Even if you’re cautious, there’s always a chance you could be exposed to gluten or other foods you are sensitive to by accident. Maybe one of your family members unknowingly used a spice mix that contained gluten, or perhaps you ate something that shared a skillet with something breaded. It’s always a good idea to have a backup plan just in case. You can read all about how to recover after getting “glutened” — in the meantime, here are some quick tips:
- Supplement with digestive enzymes and activated charcoal to help break down food molecules and bind the toxins.
- Use probiotics and collagen to help rebuild your gut cell wall and support digestion.
- Drink plenty of water to stay hydrated; the fluids will help flush your system.
- Eat inflammation-fighting foods such as ginger and turmeric.
5. Make Time for Yourself
Although the holidays may be a time to gather with loved ones and spend the season in the company of others who make you happy, it’s also important to make time for yourself.
Do something every day to relax and relieve stress. However, I’m not recommending you plop down in front of the television or spend too much time scrolling through social media. These activities may actually have a negative impact on your health (which I’ll address in a minute). Consider these options instead:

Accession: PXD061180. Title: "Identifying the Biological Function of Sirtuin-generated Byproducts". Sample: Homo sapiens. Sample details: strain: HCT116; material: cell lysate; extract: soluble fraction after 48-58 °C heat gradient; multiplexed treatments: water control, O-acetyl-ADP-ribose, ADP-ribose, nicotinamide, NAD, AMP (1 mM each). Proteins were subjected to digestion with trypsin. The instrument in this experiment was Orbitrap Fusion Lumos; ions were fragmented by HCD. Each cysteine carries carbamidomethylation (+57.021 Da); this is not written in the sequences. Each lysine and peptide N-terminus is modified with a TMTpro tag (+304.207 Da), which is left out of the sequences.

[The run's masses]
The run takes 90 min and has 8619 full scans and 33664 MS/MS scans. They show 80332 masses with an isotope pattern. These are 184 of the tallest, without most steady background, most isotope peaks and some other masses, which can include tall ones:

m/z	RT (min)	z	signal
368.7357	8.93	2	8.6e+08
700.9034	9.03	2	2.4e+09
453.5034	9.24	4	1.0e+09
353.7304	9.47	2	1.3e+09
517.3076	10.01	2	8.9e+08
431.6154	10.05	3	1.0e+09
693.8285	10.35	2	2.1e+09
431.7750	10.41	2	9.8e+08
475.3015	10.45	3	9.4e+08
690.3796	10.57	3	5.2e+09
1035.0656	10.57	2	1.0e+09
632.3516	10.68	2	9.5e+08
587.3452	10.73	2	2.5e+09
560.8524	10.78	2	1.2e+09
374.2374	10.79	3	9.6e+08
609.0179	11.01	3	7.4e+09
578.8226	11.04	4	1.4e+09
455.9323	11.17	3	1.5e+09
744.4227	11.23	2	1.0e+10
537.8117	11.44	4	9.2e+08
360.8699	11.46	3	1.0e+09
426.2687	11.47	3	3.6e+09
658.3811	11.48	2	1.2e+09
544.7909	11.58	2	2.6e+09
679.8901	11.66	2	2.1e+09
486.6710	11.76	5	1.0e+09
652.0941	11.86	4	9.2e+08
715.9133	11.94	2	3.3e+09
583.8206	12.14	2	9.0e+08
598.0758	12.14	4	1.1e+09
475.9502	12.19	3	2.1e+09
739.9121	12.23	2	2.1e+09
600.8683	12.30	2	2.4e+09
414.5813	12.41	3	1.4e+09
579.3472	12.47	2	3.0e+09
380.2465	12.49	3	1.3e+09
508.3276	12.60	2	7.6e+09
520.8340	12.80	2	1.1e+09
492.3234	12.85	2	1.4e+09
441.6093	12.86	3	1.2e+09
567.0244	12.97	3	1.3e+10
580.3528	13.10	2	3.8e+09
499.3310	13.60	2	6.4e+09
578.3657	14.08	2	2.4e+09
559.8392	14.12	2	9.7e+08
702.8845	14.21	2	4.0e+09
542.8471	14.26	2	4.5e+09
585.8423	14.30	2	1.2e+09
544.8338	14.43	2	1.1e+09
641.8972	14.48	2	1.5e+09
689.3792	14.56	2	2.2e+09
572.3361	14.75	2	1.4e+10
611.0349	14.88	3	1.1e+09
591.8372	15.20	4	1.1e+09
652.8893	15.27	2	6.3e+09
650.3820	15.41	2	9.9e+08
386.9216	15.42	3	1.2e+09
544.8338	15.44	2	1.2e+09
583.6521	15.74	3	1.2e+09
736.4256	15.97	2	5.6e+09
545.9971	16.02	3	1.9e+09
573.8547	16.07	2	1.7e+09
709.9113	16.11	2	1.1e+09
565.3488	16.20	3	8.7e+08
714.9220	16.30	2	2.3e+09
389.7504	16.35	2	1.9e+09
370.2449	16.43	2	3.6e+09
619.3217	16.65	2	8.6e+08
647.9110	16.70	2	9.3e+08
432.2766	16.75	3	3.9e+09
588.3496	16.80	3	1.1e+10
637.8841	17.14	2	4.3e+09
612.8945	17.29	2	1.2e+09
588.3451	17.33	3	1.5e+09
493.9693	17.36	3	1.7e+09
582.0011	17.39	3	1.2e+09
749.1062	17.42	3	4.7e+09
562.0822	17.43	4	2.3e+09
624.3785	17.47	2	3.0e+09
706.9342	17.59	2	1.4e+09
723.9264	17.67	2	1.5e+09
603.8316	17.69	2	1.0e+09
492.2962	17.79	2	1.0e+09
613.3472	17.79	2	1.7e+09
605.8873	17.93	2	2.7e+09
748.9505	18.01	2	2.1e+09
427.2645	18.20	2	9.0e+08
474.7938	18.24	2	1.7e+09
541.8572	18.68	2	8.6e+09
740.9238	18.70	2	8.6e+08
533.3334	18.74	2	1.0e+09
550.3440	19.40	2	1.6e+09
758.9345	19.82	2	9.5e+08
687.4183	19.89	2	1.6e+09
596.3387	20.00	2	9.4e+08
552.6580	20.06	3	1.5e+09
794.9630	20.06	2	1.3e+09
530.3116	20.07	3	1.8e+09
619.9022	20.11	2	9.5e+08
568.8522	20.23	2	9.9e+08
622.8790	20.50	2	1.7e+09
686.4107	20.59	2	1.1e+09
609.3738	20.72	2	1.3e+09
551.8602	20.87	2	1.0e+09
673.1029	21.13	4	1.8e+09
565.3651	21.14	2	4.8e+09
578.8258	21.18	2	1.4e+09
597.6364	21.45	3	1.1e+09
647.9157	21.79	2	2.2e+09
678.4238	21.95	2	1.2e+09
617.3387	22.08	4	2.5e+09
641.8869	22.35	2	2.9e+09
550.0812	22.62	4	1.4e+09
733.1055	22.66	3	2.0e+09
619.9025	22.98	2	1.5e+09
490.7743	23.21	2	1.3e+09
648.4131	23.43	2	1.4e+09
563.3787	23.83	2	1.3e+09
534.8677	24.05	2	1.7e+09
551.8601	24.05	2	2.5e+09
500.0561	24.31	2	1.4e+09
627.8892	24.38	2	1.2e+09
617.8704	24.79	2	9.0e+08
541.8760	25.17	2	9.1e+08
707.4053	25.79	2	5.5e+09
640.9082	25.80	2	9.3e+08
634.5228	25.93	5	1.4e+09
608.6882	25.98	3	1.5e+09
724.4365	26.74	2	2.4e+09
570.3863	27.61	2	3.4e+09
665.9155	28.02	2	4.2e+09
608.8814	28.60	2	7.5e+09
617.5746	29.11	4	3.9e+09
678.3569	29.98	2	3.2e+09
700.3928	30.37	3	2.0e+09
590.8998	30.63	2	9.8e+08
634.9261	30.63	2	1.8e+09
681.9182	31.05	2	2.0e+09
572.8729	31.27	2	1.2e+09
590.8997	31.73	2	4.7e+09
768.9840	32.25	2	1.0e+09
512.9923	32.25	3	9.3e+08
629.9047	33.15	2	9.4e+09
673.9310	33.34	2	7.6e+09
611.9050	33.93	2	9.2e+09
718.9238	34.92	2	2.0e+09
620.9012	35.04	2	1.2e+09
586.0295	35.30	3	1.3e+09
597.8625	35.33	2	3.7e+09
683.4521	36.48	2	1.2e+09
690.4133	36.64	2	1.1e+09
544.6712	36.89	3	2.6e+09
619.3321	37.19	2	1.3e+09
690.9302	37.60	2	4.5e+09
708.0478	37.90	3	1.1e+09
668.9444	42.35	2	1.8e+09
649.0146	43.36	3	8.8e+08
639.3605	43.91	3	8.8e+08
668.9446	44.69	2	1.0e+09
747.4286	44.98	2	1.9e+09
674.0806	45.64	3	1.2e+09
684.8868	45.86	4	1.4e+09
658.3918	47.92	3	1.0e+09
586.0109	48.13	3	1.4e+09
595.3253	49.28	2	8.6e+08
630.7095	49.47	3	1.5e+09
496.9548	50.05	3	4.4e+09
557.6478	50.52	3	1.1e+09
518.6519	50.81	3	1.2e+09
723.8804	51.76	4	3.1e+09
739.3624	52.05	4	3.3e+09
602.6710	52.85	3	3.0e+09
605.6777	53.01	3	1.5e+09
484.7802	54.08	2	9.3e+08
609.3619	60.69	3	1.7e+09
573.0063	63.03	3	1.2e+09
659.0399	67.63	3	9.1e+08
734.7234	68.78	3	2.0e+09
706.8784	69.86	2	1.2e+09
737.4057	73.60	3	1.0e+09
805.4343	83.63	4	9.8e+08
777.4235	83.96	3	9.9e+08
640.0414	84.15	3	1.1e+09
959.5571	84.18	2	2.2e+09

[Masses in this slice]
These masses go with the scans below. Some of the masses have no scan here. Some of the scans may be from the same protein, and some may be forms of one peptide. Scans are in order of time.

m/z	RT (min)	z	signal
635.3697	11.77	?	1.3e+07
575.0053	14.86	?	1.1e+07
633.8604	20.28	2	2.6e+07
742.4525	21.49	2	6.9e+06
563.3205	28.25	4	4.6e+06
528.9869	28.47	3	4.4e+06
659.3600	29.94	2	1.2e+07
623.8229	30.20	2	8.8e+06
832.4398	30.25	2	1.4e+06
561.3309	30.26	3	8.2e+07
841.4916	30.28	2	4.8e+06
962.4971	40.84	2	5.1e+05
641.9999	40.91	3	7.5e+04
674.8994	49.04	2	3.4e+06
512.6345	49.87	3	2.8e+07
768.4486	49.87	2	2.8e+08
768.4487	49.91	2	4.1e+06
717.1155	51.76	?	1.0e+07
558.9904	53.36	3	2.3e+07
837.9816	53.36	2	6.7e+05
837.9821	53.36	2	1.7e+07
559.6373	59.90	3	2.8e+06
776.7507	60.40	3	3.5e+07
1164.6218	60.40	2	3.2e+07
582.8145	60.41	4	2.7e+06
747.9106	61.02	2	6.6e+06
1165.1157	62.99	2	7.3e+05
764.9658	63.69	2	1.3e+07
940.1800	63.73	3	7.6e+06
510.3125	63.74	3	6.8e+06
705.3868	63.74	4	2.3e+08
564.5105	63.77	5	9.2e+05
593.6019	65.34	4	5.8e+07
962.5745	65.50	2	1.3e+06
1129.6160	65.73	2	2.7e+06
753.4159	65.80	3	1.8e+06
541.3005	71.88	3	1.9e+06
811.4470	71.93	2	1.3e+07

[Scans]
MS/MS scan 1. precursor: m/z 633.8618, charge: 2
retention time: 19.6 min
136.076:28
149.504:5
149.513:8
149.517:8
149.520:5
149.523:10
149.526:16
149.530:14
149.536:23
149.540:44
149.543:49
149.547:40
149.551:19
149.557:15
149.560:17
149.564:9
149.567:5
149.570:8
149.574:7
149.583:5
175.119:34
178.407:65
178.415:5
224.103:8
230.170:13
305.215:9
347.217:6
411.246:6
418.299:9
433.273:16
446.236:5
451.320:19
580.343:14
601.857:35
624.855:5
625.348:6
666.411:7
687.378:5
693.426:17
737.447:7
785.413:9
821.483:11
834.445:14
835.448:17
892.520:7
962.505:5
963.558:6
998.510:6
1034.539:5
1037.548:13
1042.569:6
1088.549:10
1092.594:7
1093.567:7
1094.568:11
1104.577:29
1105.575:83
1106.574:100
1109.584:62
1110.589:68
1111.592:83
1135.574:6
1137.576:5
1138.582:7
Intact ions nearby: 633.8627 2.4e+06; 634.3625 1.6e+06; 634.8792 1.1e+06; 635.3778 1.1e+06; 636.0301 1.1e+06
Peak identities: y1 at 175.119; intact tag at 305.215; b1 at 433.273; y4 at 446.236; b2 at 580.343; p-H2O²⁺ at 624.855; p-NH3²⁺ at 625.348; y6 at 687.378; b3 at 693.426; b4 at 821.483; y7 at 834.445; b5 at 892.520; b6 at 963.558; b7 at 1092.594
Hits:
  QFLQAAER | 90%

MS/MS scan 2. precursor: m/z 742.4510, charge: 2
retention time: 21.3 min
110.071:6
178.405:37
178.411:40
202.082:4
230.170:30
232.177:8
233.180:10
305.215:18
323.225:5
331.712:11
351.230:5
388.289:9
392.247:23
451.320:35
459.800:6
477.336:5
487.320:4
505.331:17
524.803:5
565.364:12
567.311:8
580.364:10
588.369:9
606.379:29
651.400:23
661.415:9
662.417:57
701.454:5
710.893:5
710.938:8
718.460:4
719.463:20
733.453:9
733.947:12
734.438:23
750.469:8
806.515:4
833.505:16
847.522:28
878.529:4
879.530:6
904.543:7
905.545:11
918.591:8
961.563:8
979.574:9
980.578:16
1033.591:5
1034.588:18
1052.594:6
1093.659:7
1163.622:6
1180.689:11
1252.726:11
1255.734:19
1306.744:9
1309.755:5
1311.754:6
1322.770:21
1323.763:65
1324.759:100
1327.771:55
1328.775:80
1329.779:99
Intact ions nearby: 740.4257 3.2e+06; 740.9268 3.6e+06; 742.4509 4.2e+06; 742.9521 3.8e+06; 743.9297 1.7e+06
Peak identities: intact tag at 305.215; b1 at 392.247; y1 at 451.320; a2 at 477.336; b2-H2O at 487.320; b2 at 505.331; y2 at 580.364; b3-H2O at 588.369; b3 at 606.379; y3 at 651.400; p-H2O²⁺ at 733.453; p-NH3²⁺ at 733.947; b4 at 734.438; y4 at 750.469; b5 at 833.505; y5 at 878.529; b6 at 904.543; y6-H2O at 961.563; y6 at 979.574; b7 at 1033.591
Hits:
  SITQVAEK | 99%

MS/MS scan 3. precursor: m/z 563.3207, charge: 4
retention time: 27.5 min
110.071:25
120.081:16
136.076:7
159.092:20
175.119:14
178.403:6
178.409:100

- Take a walk by yourself to gather your thoughts
- Fill up the tub and take a hot bath with Epsom salts (my personal favorite!)
- Practice yoga with a soothing Hatha flow
Sometimes relaxation and stress relief practices are one and the same; occasionally they require individual attention. Stress relief comes in many forms and could include time spent at the gym, while relaxing your body and your mind may be reading a book or meditating. Just remember that there is no one right way to relax. Do what you enjoy and what works best for you.
6. Prioritize Sleep
It can be tempting to stay up late and keep the party going, however, getting a good night’s sleep is so important! Sleep is your body’s way of rejuvenating itself after a long day and many people find that they need extra sleep in the winter when days are shorter.
Remember to limit your use of electric lighting after dark, as your sleep hormone production responds to light. I wear amber glasses in the evenings to block out certain wavelengths of light that prevent melatonin production. You can also put amber light bulbs in a few lamps and use those after dark. When working on a smartphone, tablet, or computer make sure it’s in ‘evening mode’ which adjusts your screen lighting to the time of day and creates an amber hue on the screen after dark. Another way to support healthy sleep patterns is to incorporate a supplement to support a calm and relaxed mood, such as Rest & Restore™.